No. 9 Florida looking for faster starts on offense

Pick an excuse, any excuse.

Inexperienced quarterback. Shuffled offensive line. Suspensions.

Injuries. Fumbles. Botched snaps. Conservative play-calling.

Each of them has been an issue for Florida’s offense, which

ranks 11th in the Southeastern Conference and 92nd in the country

this season. Together, they have the ninth-ranked Gators (3-0, 1-0

SEC) in a funk, especially early in games. Coach Urban Meyer used

one word to describe his team’s first-quarter performance:

”It’s awful,” Meyer said.

The Gators have failed to score in the opening 15 minutes

against Miami (Ohio), South Florida and Tennessee. The numbers

explain why. Florida has managed a combined 58 yards, minus-26

yards rushing, seven first downs, three punts, two turnovers and

two failed fourth-down runs.

”It’s football. The ball doesn’t bounce up and down,” guard

Carl Johnson said. ”At the end of the day, I don’t really care how

the offense is really going as long as we win. Isn’t that the main

objective? To walk out with a W? No one remembers how the offense

performed when you’re holding that crystal ball. They just know you

won. You know what I mean?”

So far, Florida has masked its first-quarter problems with solid

defense and second-half domination. The Gators have trailed in

every game, but the defense hasn’t allowed the team to get too far

behind and the offense has found its rhythm after halftime.

The Gators, though, realize they won’t be able to keep winning

that way. Kentucky (3-0) visits Gainesville on Saturday, bringing

with it a veteran offense led by quarterback Mike Hartline, running

back Derrick Locke and receiver Randall Cobb.

Although Florida has won 23 in a row in the series, the last two

bolstered by fast starts. The Gators scored 28 points in the first

quarter against the Wildcats in 2008 and a staggering 31 in the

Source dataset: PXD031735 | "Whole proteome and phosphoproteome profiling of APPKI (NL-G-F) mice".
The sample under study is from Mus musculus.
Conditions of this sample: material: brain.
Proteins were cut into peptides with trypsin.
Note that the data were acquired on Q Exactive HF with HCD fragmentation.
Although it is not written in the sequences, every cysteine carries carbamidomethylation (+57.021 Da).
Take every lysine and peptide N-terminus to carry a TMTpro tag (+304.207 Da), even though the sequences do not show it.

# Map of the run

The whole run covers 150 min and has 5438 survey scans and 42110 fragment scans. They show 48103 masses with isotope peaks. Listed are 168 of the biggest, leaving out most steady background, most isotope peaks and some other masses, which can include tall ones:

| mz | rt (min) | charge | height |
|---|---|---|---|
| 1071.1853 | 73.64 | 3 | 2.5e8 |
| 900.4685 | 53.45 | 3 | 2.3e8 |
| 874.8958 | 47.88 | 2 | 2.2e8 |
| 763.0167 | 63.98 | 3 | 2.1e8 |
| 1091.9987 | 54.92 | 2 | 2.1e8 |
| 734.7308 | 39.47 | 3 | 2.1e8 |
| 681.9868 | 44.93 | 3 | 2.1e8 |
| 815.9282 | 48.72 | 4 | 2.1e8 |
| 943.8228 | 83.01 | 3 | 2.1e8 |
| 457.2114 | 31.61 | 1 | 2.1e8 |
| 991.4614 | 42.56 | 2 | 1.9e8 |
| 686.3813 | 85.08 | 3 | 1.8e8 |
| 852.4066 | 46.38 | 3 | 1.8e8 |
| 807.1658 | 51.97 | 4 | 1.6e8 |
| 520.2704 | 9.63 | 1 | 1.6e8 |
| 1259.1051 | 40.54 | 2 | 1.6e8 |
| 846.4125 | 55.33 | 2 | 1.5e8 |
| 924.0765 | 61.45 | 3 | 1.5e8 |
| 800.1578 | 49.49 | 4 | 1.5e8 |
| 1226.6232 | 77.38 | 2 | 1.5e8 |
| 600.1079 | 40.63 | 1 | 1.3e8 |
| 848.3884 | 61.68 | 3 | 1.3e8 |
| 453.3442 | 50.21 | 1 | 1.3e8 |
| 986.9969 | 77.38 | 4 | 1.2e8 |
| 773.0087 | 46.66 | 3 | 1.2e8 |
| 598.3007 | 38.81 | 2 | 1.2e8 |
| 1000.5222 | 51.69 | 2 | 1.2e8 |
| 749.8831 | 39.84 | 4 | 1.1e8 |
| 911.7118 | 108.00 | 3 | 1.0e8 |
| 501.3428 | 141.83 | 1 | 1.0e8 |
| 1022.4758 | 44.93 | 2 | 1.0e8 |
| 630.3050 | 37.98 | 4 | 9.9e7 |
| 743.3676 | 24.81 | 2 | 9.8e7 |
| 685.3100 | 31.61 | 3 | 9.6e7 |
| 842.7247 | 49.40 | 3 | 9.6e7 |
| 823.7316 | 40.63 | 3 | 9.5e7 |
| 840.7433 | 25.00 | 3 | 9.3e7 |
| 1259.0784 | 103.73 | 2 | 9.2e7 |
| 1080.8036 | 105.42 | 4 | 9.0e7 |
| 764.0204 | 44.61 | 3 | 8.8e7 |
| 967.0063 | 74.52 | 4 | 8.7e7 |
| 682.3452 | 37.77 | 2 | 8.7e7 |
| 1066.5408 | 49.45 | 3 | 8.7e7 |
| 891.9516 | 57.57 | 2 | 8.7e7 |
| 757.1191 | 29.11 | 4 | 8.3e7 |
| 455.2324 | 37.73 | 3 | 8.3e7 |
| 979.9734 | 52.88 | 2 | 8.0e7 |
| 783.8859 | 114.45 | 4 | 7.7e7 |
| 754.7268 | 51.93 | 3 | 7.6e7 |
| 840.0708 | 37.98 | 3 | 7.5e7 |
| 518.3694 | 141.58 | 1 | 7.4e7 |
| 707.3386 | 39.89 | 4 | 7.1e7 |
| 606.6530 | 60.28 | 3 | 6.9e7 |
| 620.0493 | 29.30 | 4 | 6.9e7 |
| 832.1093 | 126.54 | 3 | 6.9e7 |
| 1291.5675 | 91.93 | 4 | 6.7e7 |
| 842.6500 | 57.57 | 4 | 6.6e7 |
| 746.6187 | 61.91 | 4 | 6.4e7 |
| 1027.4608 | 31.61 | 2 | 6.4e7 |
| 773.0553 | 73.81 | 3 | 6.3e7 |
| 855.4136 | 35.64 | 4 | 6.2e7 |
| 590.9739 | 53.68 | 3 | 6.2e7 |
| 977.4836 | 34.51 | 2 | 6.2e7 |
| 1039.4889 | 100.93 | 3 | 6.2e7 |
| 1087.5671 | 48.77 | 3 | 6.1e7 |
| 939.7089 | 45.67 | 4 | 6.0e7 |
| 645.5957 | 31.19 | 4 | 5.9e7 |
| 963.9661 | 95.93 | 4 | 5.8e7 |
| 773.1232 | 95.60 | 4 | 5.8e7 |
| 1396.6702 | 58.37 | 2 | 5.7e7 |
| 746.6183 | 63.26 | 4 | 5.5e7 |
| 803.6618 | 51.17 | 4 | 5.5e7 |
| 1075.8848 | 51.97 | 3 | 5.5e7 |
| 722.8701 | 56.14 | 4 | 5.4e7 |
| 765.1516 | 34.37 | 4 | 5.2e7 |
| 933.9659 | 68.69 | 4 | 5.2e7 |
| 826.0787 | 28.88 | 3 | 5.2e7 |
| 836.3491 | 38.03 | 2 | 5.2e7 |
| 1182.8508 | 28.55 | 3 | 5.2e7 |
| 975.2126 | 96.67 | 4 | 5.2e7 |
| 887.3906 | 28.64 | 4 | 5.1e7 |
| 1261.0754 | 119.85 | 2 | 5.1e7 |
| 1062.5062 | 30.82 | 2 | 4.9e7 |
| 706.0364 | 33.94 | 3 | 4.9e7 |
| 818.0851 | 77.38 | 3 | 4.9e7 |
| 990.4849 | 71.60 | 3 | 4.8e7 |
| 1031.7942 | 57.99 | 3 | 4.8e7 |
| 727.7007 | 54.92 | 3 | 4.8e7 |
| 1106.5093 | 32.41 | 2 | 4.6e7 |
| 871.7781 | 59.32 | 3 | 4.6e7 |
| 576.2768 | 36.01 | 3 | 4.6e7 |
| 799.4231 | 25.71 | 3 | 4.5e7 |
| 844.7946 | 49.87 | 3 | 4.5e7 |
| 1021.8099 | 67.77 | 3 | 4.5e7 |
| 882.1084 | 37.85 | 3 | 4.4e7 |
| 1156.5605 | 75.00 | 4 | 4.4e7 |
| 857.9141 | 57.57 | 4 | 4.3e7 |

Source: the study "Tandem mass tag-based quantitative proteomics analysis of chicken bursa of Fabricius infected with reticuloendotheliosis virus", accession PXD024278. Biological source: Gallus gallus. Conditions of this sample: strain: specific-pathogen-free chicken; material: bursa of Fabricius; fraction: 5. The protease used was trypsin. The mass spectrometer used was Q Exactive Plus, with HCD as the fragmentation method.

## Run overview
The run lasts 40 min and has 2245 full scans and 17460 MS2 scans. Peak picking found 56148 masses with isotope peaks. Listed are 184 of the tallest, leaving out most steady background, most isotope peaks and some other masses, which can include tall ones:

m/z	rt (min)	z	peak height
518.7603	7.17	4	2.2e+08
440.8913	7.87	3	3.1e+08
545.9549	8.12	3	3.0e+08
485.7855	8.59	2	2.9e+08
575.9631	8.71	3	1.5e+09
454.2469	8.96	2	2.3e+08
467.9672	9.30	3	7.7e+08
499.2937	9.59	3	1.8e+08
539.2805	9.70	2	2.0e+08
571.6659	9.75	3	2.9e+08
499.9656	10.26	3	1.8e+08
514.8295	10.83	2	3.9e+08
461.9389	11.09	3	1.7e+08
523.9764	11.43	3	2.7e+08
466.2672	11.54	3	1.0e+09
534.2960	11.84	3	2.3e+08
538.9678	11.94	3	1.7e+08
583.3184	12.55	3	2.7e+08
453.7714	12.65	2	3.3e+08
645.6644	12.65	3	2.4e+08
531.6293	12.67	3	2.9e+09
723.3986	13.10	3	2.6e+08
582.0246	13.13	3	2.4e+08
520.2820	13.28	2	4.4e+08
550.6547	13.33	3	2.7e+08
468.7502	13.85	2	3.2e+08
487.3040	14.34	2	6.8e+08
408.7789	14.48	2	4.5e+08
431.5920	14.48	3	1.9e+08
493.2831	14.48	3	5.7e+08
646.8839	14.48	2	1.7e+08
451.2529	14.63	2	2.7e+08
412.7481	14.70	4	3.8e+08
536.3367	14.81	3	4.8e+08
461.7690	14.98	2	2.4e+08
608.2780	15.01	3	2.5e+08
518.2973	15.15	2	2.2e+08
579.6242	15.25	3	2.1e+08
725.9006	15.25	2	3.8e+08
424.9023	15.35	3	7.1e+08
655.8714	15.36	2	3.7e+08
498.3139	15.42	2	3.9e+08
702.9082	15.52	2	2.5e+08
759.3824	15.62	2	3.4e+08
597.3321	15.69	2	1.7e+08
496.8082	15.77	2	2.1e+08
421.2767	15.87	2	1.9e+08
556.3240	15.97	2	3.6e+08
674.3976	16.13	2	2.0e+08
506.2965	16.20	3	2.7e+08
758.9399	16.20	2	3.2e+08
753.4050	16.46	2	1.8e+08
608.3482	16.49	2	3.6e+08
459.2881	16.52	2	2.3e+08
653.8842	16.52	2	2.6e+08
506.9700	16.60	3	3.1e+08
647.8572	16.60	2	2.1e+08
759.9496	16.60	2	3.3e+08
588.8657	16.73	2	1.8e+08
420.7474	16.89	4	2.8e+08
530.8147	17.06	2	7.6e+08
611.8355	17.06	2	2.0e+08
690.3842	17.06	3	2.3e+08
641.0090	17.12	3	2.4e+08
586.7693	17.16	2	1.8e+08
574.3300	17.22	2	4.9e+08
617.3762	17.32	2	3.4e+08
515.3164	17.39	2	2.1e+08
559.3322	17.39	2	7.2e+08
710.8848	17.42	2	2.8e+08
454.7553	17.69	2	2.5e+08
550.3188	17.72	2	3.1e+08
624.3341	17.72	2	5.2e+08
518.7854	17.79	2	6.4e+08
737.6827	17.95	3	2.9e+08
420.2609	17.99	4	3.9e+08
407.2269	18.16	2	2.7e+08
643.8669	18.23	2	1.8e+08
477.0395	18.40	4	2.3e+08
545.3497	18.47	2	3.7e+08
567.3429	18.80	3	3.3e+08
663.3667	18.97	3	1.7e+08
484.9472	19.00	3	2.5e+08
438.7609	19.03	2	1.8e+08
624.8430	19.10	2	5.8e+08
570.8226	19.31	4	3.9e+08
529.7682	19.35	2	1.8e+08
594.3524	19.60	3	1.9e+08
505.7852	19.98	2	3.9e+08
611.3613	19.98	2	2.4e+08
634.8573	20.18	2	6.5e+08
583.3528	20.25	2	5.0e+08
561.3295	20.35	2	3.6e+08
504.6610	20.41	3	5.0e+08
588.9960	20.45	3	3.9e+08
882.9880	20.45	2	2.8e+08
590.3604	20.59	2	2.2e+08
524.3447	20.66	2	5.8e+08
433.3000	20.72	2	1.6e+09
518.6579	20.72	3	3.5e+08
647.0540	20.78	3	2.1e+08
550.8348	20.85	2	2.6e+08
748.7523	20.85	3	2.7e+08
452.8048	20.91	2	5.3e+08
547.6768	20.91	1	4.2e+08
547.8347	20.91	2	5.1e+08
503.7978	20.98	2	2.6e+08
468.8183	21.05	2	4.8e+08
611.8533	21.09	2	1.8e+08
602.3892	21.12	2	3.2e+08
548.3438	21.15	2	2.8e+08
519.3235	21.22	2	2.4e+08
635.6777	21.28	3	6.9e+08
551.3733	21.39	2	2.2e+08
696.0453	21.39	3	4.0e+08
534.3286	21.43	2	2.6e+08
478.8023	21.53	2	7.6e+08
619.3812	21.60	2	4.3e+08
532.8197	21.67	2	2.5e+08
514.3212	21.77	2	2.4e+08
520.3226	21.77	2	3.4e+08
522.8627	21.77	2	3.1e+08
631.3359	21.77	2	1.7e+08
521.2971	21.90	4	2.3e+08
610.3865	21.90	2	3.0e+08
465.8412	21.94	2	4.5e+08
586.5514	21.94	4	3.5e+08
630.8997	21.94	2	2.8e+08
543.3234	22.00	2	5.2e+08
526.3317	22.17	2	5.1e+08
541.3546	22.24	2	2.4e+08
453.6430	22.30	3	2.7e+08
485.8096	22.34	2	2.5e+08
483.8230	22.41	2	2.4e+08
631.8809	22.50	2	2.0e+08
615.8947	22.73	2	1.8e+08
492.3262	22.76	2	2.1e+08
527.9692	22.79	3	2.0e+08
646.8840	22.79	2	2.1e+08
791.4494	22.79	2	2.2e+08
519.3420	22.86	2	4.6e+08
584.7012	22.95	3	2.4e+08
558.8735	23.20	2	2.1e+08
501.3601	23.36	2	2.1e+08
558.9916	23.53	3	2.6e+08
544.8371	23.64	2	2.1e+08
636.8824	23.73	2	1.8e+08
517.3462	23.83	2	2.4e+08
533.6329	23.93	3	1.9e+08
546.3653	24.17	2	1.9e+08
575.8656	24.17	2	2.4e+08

opening 15 minutes last year.

”It’s important for us to start fast,” Kentucky coach Joker

Phillips said. ”It’s important for us to play for 60 minutes. This

has got to be our best football game. We’ve got to play for four

quarters.”

With former Heisman Trophy winner Tim Tebow running Florida’s

spread-option offense, the Gators jumped on opponents early the

last three years. They scored in the first quarter in 36 of Tebow’s

41 career starts, and scored on their opening possession in 24 of

those games.

Florida can point to several reasons for the drop-off in

2010:

-Quarterback John Brantley made his first career start after

spending three years playing mostly in mop-up duty.

-The offensive line was in flux the first two games because of

left tackle Xavier Nixon’s knee surgery, guard James Wilson’s knee

injury and Johnson’s one-game suspension.

-Receiver Frankie Hammond Jr. missed the first two games because

of suspension, and tight end Jordan Reed missed the opener because

of a knee injury.

-Ball security has been the biggest culprit. Center Mike Pouncey

had several bad snaps in the opener and another one last week at

Tennessee, accounting for four of the team’s 14 fumbles (five

lost). Throw in three dropped passes by Deonte Thompson, some

penalties and a few poor throws, and the Gators have struggled to

move the chains early.

”There’s no question that we’re slow starting,” offensive

coordinator Steve Addazio said. ”A little bit’s got to do with

we’re young. … We had spurts where we looked pretty good, we look

real good at times, then we have the little spurts where it doesn’t

look as good at all. We’ve got to even that out.

”I think that’s going to come with more experience and more

familiarity with what we do best.”

Addazio said execution is the main problem right now, so he’s

not ready to change the offense’s routine or start scripting

plays.

But with games against top-ranked Alabama and No. 15 LSU

looming, the Gators want to start playing first quarters like they

have second halves.

”Florida’s restarting, if you really want to look at,” Johnson

said. ”It’s going to be slow. We’re going to have problems. …

Right now we’re stagnant, but we’re still strong. We show off (in

the) fourth quarter. Second-half dominance. That means more to me

than winning by 80 points.

”I know in crunch time … we can fight hard in the fourth

quarter and pull away from a hard battle. That means a lot more to

me. It shows the team has a lot of character and will than beating

somebody by 60 points.”